Now that I’ve gotten those mushy feelings out – they write great songs and you should listen to them. I’ve described some of their earlier tracks, like my “Suck the Blood From My Wound” from their 2018 concept album Transangelic Exodus, as Bruce Springsteen meets The Sex Pistols. But her catalog covers so many different tones and emotions, including 50s-rock nostalgia, semi-acoustic ballads about resilience, and even straight up punk.
Ezra’s new album All of Us Flames comes out August 26, and tickets are available now for their fall headlining tour.
I literally just got into D’LOURDES during this Pride month after a TikTok sound from the above track went viral. What made me fall in love, however, is that the clip in the TikTok audio – the “Fuzzy Duck? Ducky Fuzz. Does he fuck? Fuck, he does!” bridge verse – is totally different from the chill jazz and R&B vibes leading up to it. Any artist that can change gears that quickly in a single song and make it work can slide into my playlists any time.
PLUS, they’ve got my heart as someone who works in multiple mediums – they are currently appearing on stage as an actor in a production of the hit play Cambodian Rock Band at Theater Mu, the second largest Asian American theater company in the US.
D’LOURDES’ self-titled record is out now.
If you think you don’t know Brittany Howard, yes you do. Originally the lead vocalist in Alabama Shakes, Brittany has been dropping universally acclaimed rock n roll music for a decade. However, if you missed her 2019 solo debut Jaime, you need to get on that. Whether it’s sweet love songs like “Stay High” or grungy fuzzed-out guitar leads like in “He Loves Me” above, Brittany Howard can do it all.
Brittany Howard’s new single with Tia P., “Running With The Angels,” is out now.
Angel Olsen has also been putting out critically acclaimed indie music for a decade now, ranging from lo-fi acoustic heartbreakers to driving rock hits to orchestral concept albums. She only came out publicly in 2021, but many fans had already been reading their own yearning and wistful queer subtexts into her music for ages. I personally recommend her masterpiece “Sister” if you’re looking for something to project a lot of feelings onto. But that’s the beauty of great artwork – it can help people feel what they need to feel but might not let themselves otherwise.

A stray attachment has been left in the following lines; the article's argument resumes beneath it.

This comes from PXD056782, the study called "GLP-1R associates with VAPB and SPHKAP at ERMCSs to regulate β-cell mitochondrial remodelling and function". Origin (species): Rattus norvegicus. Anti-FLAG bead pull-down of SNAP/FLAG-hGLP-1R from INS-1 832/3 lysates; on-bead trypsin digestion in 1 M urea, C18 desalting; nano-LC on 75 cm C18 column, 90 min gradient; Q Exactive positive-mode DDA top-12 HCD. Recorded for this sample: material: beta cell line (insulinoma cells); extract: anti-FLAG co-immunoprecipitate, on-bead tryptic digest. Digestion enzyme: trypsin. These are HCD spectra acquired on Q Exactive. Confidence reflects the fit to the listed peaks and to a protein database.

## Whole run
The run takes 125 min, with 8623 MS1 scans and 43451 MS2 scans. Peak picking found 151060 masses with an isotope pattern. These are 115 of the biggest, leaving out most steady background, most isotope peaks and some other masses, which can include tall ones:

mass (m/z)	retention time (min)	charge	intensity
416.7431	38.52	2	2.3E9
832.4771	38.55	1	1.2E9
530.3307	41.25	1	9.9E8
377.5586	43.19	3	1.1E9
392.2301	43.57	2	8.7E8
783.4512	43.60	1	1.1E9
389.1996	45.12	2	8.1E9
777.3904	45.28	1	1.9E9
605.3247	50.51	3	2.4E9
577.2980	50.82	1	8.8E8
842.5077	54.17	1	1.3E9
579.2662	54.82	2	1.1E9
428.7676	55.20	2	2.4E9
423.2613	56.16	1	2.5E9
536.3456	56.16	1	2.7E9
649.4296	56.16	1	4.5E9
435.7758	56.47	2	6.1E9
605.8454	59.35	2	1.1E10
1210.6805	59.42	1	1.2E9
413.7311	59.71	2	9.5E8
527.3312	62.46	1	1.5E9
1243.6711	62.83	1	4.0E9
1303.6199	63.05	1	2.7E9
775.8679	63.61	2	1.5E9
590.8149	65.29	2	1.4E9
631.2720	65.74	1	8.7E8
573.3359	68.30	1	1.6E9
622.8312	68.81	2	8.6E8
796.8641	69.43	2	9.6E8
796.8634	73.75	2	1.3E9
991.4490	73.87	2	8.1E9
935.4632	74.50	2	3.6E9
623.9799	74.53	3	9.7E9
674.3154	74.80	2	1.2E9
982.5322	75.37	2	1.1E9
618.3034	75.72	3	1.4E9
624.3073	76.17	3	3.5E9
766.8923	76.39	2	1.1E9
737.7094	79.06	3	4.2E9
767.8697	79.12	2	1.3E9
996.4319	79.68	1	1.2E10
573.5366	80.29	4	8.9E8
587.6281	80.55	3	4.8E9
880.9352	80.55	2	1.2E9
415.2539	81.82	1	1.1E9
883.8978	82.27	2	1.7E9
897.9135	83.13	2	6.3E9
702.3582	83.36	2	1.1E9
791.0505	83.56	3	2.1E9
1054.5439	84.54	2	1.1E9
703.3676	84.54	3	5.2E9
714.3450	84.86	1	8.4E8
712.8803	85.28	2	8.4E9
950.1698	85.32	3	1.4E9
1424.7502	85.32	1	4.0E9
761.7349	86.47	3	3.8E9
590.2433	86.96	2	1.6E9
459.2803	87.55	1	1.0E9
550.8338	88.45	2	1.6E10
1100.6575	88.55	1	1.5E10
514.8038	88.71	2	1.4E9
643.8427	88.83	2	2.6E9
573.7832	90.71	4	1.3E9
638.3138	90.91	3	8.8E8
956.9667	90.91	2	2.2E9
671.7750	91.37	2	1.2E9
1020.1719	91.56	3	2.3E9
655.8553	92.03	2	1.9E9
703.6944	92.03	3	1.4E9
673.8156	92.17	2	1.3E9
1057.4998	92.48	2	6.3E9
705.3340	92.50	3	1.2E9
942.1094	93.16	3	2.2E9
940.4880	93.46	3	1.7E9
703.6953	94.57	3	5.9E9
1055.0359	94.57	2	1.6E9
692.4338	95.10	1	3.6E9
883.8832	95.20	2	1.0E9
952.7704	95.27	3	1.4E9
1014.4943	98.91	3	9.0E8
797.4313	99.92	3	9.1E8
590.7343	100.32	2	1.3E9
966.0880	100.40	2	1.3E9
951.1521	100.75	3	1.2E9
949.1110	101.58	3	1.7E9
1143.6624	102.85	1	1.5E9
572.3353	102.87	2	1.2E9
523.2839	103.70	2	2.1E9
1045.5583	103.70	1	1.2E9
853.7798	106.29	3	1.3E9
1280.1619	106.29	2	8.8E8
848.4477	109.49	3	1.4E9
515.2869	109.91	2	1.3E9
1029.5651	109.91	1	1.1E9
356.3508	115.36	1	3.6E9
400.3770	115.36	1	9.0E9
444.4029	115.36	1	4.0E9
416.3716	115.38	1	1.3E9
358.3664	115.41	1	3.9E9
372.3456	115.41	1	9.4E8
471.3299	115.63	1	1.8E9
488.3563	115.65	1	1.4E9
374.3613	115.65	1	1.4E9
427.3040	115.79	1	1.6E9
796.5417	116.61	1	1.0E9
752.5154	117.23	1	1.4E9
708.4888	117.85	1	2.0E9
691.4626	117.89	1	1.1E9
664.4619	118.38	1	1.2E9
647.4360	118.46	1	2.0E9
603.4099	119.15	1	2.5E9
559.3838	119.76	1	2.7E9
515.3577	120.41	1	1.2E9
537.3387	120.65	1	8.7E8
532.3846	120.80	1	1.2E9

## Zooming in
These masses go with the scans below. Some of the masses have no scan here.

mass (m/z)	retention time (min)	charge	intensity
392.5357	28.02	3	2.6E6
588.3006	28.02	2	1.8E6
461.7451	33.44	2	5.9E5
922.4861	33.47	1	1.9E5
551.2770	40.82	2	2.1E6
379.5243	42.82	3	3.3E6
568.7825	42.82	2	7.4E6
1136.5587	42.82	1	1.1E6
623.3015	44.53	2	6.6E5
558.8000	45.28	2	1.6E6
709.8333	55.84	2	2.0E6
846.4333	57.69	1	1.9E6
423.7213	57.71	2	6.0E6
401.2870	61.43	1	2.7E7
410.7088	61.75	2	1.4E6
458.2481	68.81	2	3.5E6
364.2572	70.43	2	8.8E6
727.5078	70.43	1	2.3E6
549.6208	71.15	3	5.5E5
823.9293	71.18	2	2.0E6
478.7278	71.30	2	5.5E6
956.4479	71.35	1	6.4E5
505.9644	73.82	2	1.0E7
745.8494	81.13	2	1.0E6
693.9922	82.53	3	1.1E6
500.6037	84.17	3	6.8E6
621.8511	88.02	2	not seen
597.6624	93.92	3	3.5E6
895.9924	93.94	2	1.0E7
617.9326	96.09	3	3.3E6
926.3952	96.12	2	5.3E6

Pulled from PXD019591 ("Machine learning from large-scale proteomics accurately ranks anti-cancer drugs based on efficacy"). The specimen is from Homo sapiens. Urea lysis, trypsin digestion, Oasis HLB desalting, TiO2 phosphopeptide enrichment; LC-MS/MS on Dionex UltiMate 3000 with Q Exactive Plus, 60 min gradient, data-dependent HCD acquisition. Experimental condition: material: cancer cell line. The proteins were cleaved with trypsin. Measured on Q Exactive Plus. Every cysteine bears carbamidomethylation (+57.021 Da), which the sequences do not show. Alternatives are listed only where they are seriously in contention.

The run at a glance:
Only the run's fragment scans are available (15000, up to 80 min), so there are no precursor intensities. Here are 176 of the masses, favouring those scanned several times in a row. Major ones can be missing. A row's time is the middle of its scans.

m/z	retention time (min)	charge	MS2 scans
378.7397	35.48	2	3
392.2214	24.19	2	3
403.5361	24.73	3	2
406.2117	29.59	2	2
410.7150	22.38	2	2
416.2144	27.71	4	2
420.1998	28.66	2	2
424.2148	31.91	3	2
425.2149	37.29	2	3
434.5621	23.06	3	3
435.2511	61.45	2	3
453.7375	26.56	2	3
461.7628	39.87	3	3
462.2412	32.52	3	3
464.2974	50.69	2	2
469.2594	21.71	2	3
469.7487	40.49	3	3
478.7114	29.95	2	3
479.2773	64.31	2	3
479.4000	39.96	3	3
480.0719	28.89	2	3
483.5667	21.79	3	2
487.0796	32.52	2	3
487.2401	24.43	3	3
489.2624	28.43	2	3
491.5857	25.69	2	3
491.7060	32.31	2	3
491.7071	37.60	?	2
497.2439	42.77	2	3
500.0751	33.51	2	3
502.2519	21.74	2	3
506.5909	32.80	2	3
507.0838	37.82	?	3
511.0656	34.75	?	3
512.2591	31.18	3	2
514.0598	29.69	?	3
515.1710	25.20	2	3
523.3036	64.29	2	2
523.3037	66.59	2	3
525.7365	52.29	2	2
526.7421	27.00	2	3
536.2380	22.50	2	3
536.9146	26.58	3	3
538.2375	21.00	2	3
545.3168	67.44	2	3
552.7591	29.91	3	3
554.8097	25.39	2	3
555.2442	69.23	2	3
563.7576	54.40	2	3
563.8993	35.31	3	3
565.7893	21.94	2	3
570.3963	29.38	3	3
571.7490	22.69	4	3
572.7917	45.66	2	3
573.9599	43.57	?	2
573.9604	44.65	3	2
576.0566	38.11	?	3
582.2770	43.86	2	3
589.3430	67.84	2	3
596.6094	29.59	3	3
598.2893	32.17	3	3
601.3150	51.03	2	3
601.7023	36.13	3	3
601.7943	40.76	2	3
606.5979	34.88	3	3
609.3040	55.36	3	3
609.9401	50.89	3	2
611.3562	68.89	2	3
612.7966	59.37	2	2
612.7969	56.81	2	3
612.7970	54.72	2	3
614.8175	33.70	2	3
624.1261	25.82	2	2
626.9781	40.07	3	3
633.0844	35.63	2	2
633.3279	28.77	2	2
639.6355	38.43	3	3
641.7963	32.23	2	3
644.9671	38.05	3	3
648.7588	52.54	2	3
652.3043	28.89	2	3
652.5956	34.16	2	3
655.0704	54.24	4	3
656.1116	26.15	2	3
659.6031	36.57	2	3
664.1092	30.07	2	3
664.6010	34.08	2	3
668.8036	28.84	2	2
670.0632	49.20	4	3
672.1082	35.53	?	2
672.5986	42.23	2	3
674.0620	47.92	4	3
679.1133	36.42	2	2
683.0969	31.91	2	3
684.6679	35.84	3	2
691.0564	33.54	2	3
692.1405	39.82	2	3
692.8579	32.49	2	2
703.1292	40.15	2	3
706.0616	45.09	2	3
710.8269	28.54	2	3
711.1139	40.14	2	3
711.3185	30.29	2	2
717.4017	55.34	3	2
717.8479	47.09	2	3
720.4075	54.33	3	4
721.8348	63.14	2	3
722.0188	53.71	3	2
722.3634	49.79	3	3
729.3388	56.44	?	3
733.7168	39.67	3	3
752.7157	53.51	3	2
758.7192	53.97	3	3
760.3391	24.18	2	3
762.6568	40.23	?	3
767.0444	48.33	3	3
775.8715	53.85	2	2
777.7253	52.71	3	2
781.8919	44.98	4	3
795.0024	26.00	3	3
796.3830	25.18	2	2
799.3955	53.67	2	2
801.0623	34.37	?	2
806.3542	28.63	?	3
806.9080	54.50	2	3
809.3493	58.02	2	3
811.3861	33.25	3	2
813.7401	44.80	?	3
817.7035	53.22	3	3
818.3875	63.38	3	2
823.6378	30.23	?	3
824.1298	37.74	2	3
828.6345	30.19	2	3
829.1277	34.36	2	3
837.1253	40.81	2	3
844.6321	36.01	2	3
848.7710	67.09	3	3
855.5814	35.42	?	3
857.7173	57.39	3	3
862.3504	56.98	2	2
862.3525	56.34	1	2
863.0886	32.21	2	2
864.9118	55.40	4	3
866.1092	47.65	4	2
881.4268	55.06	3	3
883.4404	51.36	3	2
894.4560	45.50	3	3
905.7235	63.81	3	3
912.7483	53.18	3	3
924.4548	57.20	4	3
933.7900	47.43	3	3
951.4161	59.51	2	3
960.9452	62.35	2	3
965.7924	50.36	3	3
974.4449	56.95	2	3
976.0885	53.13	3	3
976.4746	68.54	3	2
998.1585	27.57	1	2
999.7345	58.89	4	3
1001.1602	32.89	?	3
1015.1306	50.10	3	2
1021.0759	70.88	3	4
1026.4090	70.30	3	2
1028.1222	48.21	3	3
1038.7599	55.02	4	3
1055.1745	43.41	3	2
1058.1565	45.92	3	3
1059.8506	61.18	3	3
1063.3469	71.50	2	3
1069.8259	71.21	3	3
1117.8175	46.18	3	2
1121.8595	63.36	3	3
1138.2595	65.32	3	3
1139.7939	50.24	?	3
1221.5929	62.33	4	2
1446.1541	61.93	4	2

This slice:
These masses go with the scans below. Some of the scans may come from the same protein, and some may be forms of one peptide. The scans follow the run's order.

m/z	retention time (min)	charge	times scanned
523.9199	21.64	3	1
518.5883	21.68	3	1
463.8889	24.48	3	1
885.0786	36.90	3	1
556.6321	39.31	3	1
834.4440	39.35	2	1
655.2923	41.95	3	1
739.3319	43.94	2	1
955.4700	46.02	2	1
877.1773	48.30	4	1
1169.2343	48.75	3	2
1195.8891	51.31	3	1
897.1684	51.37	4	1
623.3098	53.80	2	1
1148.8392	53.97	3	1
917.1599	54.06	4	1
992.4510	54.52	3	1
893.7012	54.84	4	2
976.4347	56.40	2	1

Angel is also a tremendously well-rounded and collaborative artist, having both directed some of her own past music videos as well as having just released a 28-minute short film with director Kimberly Stuckwisch to accompany her new album.
Angel Olsen’s new album Big Time is out now, and you can see her on the massive triple-headliner Wild Hearts tour with Sharon Van Etten and Julien Baker this summer.
I once described The Aces to a friend as “MUNA for people who aren’t depressed enough yet.” Is that incredibly reductive and unfair? Yes. Do I stand by it? A little, yeah – because I mean it as a compliment.
The Aces absolutely have their own sound and write great songs that stand on their own without comparisons. The connection I’m making is that, while The Aces are usually less explicitly dark in their lyrics and chord progressions than MUNA, they, like MUNA, also deserve to be applauded for the infectious energy and impressively tight technical elements of their music and especially their live performances. And as such, if you like either MUNA or The Aces, you should probably check out the other.
When it comes to near-perfect queer pop-rock, I always say the more the merrier.
The Aces’ new single “Girls Make Me Wanna Die” is out now.
This one is… kind of a shameless plug. I shot this music video for Dizzy in May. But 1) I am also a queer & trans artist you should know & love, and 2) I genuinely think anyone who is into more classic hip hop vibes coming from voices that weren’t heard as often in the early days should check out Dizzy’s stuff. She’s killer.
Plus, since I was holding the camera on this one, I have a couple extra fun facts I can throw in. We shot this video for the Bodega Bars series sponsored by NY-based smoke companies Curved Papers and Cool Suppliers, which is meant to promote local rappers and small businesses. The whole series is inspired by this famous old video of Biggie rapping in front of his local bodega when he was 17. It’s a cool idea as a whole, but in a fun web of coincidences, this specific video was actually shot right in Biggie’s old Bed Stuy neighborhood where Dizzy is also from, this specific bodega is across the street from where my own little cousins go to school, AND without realizing it, we shot it the weekend of Biggie’s 50th birthday.
Anyways, check out Dizzy’s new record Flāvors, streaming now.
Honorable mentions/bonus artists to check out:
Tomberlin – Maybe my current favorite artist, just completed headlining tours in Europe and the US, and opening for Angel Olsen on tour this fall. Their new album is a masterpiece.
Hand Habits – Amazing solo material, and also unbelievable guitar work on their collabs with Sylvan Esso.
Lil Nas X – I know you already know Lil Nas X, but it would be a crime not to mention him on a Pride music list. He’s so good and so important right now. I remember when Montero came out and even the die-hard old-school punks I know were bowing down – because frankly, his shameless, courageous, clever, and tongue-in-cheek, but truthful persona is punk as fuck.